We don’t really want to think about, much less discuss, death.
It is an inevitable fact of life that we will all be facing, for ourselves and loved ones, at some point in the future.
For our senior loved ones, they may be thinking about their end of life but may be reluctant to talk with the family about it.
Some may have made plans long ago, have their funeral arrangements settled, and their plot selected. Others may not wish to have a living memorial to them that might be viewed as obligatory for family to visit especially if they are not living near the cemetery.
Many families have a tradition of the family plot and visiting it at regular intervals is part of their lives.
With money tight, land less available and families spread across the country, many people are looking at alternatives to a large funeral and burial.
Still others are concerned about the environment and wish for their end to be green.
Prearranged Funeral or Cremation Benefits
There can be so many decisions and concerns that arise near the end of life for seniors and their family caregivers. What to do upon death, when this topic was not previously discussed, can be overwhelming for many families.
Often there will be time constraints at the time of death — not to mention emotions — that won’t allow caregivers to commit their attention fully to all the details.
The ideal situation would be one where seniors have given careful consideration to what option they would prefer when they die. Deciding how your senior wants his life to be remembered, either through a full funeral or cremation with a memorial service, should be a personal decision made by them.
Do they want a big funeral and a special casket? Do they have it all planned and have for many years including what clothes they wish to be buried in and what music will play? Many seniors do and their family members are fully aware of their wishes.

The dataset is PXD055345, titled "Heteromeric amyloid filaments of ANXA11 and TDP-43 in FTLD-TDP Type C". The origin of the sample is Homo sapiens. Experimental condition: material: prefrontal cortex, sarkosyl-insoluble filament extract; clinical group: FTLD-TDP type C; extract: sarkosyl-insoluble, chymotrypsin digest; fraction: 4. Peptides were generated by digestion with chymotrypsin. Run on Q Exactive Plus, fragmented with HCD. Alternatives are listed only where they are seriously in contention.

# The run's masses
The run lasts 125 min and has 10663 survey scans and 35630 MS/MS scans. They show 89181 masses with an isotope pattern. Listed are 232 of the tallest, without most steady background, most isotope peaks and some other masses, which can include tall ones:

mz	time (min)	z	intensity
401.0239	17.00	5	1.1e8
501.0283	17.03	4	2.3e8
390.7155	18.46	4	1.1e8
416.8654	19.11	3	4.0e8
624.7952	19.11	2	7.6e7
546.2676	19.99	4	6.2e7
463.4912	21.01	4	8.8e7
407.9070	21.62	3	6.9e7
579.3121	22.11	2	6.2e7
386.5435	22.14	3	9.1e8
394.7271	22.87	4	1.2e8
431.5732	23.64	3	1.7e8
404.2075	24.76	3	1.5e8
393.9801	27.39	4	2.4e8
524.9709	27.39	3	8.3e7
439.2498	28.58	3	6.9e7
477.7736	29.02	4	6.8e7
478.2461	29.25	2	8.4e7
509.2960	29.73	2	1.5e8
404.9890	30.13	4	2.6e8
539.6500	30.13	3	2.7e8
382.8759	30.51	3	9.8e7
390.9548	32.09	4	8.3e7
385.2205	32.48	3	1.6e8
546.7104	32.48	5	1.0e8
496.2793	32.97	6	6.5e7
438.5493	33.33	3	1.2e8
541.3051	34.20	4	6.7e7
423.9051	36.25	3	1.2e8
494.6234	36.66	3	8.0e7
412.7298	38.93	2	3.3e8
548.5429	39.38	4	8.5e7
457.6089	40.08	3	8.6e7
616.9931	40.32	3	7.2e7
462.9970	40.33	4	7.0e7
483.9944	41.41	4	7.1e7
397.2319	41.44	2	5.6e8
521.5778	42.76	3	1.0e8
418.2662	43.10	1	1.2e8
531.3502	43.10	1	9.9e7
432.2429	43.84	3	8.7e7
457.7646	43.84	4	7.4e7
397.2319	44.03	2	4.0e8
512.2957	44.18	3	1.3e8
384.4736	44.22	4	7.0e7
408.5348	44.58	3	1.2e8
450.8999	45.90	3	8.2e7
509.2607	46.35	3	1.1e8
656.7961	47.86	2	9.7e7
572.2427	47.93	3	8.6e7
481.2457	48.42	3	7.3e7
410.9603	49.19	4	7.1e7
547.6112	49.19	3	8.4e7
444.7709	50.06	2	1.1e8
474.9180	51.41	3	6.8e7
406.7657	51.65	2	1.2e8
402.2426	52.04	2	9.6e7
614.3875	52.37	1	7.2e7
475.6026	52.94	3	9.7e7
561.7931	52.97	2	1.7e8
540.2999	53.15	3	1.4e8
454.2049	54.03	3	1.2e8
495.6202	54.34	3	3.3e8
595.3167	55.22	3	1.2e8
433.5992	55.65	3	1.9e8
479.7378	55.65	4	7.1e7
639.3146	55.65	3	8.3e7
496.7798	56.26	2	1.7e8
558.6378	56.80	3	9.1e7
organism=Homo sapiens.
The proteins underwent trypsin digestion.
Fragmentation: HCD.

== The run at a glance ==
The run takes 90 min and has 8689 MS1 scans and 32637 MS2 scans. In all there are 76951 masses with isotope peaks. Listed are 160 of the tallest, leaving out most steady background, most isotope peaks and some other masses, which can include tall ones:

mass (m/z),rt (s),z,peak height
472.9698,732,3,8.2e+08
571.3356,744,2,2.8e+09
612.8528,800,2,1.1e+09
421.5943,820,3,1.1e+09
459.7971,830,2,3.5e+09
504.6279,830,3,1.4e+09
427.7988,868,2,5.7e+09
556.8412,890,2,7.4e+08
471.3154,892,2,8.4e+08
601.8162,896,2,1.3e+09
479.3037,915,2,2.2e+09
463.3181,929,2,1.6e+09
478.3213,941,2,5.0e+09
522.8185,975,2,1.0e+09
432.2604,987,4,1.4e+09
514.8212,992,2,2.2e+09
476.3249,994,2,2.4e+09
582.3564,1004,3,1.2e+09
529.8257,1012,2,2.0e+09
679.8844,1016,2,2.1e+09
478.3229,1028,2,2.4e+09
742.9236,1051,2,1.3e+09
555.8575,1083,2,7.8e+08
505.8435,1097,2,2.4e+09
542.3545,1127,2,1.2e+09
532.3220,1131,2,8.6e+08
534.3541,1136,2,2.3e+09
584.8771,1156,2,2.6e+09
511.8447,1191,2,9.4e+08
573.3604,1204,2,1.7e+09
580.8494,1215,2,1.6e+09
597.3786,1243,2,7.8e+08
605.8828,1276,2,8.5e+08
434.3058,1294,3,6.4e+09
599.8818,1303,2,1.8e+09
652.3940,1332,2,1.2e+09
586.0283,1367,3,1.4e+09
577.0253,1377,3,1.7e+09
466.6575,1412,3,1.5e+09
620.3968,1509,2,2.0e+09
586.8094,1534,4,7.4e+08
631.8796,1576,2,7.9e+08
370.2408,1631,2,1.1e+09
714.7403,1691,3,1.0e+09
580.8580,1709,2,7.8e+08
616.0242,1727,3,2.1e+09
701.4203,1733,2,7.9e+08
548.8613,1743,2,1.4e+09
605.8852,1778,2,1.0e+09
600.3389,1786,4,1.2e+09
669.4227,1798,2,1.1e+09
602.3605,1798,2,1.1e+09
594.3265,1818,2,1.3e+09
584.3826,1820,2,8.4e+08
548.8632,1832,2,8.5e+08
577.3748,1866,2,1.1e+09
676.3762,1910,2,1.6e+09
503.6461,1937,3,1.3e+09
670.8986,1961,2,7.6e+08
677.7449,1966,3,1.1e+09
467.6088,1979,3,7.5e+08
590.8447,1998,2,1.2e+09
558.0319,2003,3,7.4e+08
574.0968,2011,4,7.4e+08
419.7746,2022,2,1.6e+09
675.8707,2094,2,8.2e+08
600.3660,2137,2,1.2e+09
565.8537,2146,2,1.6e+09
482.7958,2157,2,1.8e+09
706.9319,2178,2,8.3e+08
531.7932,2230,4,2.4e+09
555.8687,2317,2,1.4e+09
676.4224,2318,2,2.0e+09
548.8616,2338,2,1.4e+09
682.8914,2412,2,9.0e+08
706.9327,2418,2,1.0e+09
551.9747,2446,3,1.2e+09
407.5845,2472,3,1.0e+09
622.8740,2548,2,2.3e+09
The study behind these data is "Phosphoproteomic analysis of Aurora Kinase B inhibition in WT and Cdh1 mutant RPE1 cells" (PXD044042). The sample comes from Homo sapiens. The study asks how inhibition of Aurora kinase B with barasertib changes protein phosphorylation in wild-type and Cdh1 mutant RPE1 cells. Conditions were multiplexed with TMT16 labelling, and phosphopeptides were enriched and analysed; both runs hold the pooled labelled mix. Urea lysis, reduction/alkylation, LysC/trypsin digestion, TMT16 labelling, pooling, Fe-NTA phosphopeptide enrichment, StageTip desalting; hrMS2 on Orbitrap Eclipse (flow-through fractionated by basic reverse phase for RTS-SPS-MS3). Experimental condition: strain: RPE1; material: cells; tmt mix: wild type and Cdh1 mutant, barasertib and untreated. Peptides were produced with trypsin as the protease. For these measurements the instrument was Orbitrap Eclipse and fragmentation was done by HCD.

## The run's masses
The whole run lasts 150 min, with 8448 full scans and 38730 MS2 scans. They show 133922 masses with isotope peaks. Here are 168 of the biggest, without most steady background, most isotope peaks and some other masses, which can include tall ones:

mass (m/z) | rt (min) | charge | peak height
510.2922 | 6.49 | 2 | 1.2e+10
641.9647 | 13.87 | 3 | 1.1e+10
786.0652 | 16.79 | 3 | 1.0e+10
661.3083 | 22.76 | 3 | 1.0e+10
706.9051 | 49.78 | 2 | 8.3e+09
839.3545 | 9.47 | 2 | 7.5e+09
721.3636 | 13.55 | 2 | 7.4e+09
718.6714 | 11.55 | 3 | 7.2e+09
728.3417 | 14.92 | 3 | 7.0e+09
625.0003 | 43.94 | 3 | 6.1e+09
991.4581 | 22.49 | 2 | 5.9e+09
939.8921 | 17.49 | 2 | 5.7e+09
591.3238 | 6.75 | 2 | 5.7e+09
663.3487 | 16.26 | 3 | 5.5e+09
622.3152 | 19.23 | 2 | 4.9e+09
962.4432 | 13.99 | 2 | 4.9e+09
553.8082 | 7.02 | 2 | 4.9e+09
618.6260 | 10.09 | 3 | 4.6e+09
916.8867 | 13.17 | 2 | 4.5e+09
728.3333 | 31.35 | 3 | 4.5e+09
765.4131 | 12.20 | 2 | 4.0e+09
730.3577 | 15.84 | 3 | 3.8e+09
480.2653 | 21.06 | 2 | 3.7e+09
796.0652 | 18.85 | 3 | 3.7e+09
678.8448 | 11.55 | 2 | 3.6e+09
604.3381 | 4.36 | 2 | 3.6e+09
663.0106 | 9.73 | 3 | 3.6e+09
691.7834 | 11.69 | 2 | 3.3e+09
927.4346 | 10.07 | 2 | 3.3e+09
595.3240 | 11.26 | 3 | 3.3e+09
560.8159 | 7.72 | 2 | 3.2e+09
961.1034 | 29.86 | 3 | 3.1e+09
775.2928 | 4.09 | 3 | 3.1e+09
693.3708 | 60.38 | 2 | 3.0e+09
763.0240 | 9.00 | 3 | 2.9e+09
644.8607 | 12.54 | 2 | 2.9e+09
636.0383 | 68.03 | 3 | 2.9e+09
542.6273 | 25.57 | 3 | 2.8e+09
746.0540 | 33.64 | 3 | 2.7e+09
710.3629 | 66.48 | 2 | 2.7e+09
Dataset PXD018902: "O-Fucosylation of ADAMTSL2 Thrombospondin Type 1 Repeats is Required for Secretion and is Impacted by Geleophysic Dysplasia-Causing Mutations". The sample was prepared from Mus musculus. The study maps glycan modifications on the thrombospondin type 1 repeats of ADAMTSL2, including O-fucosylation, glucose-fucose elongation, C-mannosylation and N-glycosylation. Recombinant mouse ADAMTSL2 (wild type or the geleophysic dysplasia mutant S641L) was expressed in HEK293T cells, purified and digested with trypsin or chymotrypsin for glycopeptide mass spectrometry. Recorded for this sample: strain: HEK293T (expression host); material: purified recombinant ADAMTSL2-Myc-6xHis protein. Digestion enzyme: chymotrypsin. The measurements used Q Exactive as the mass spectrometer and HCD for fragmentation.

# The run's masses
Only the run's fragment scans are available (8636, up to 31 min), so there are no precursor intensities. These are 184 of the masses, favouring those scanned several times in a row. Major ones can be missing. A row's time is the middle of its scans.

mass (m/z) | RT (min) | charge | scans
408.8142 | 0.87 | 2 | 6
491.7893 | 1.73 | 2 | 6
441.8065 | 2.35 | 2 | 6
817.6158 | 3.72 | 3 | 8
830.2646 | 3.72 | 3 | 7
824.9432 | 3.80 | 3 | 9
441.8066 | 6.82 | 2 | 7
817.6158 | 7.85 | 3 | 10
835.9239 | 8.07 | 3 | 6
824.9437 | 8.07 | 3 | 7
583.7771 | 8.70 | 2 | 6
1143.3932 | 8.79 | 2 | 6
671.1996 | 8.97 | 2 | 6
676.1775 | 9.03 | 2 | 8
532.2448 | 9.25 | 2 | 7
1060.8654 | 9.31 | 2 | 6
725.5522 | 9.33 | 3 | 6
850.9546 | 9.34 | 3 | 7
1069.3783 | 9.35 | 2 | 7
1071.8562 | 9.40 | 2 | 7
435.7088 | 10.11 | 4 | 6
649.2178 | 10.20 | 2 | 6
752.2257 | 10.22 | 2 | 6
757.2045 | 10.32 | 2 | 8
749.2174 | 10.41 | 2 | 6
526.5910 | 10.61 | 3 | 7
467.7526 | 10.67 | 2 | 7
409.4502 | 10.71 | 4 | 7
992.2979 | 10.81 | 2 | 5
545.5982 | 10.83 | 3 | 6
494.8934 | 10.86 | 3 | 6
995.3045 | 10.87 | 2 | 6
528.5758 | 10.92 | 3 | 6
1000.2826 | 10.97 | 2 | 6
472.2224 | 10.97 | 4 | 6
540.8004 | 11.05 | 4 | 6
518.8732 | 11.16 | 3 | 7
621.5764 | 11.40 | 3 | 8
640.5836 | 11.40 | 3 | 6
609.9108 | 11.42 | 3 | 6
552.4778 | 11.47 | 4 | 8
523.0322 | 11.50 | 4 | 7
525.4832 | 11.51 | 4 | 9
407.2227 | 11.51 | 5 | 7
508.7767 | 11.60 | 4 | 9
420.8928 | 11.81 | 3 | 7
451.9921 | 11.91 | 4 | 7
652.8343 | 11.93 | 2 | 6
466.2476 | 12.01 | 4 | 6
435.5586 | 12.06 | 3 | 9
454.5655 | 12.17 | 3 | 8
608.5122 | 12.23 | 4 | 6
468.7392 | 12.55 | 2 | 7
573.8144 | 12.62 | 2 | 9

It would be a good idea to write these wishes down in a will or other document so that all family members understand and your senior’s wishes can be followed.
Advance Preparations a Gift to Family
Other families, whether due to their customs or faith, don’t wish to tempt fate by ever discussing death and dying. However, making these decisions will take the pressure off family caregivers later.
Seniors who face a long term illness may be more willing to discuss the possibilities and what they wish.
Knowing ahead of time and even making the arrangements themselves prior to their need is a great gift to family caregivers. Planning for the expense and paying for it in advance is one less burden when their grief is all consuming.
Handling the details, selecting the cemetery and plot, paying for the funeral and even selecting the headstone marker can help seniors feel that their death will be handled with dignity and according to their wishes.
Understanding that death benefits from the government, VA benefits and even life insurance may not cover the cost for a traditional funeral and top of the line casket may make prearrangement of a funeral or cremation a goal so that the cost will not fall to caregivers. Government benefits certainly will not cover the rising costs of funerals. Prearranging and paying for these costs before they are needed helps to avoid inflation and rising costs as your price is guaranteed.
When our senior loved ones have the presence of mind to explore their options before they need them, it takes the burden of doing so later off their families.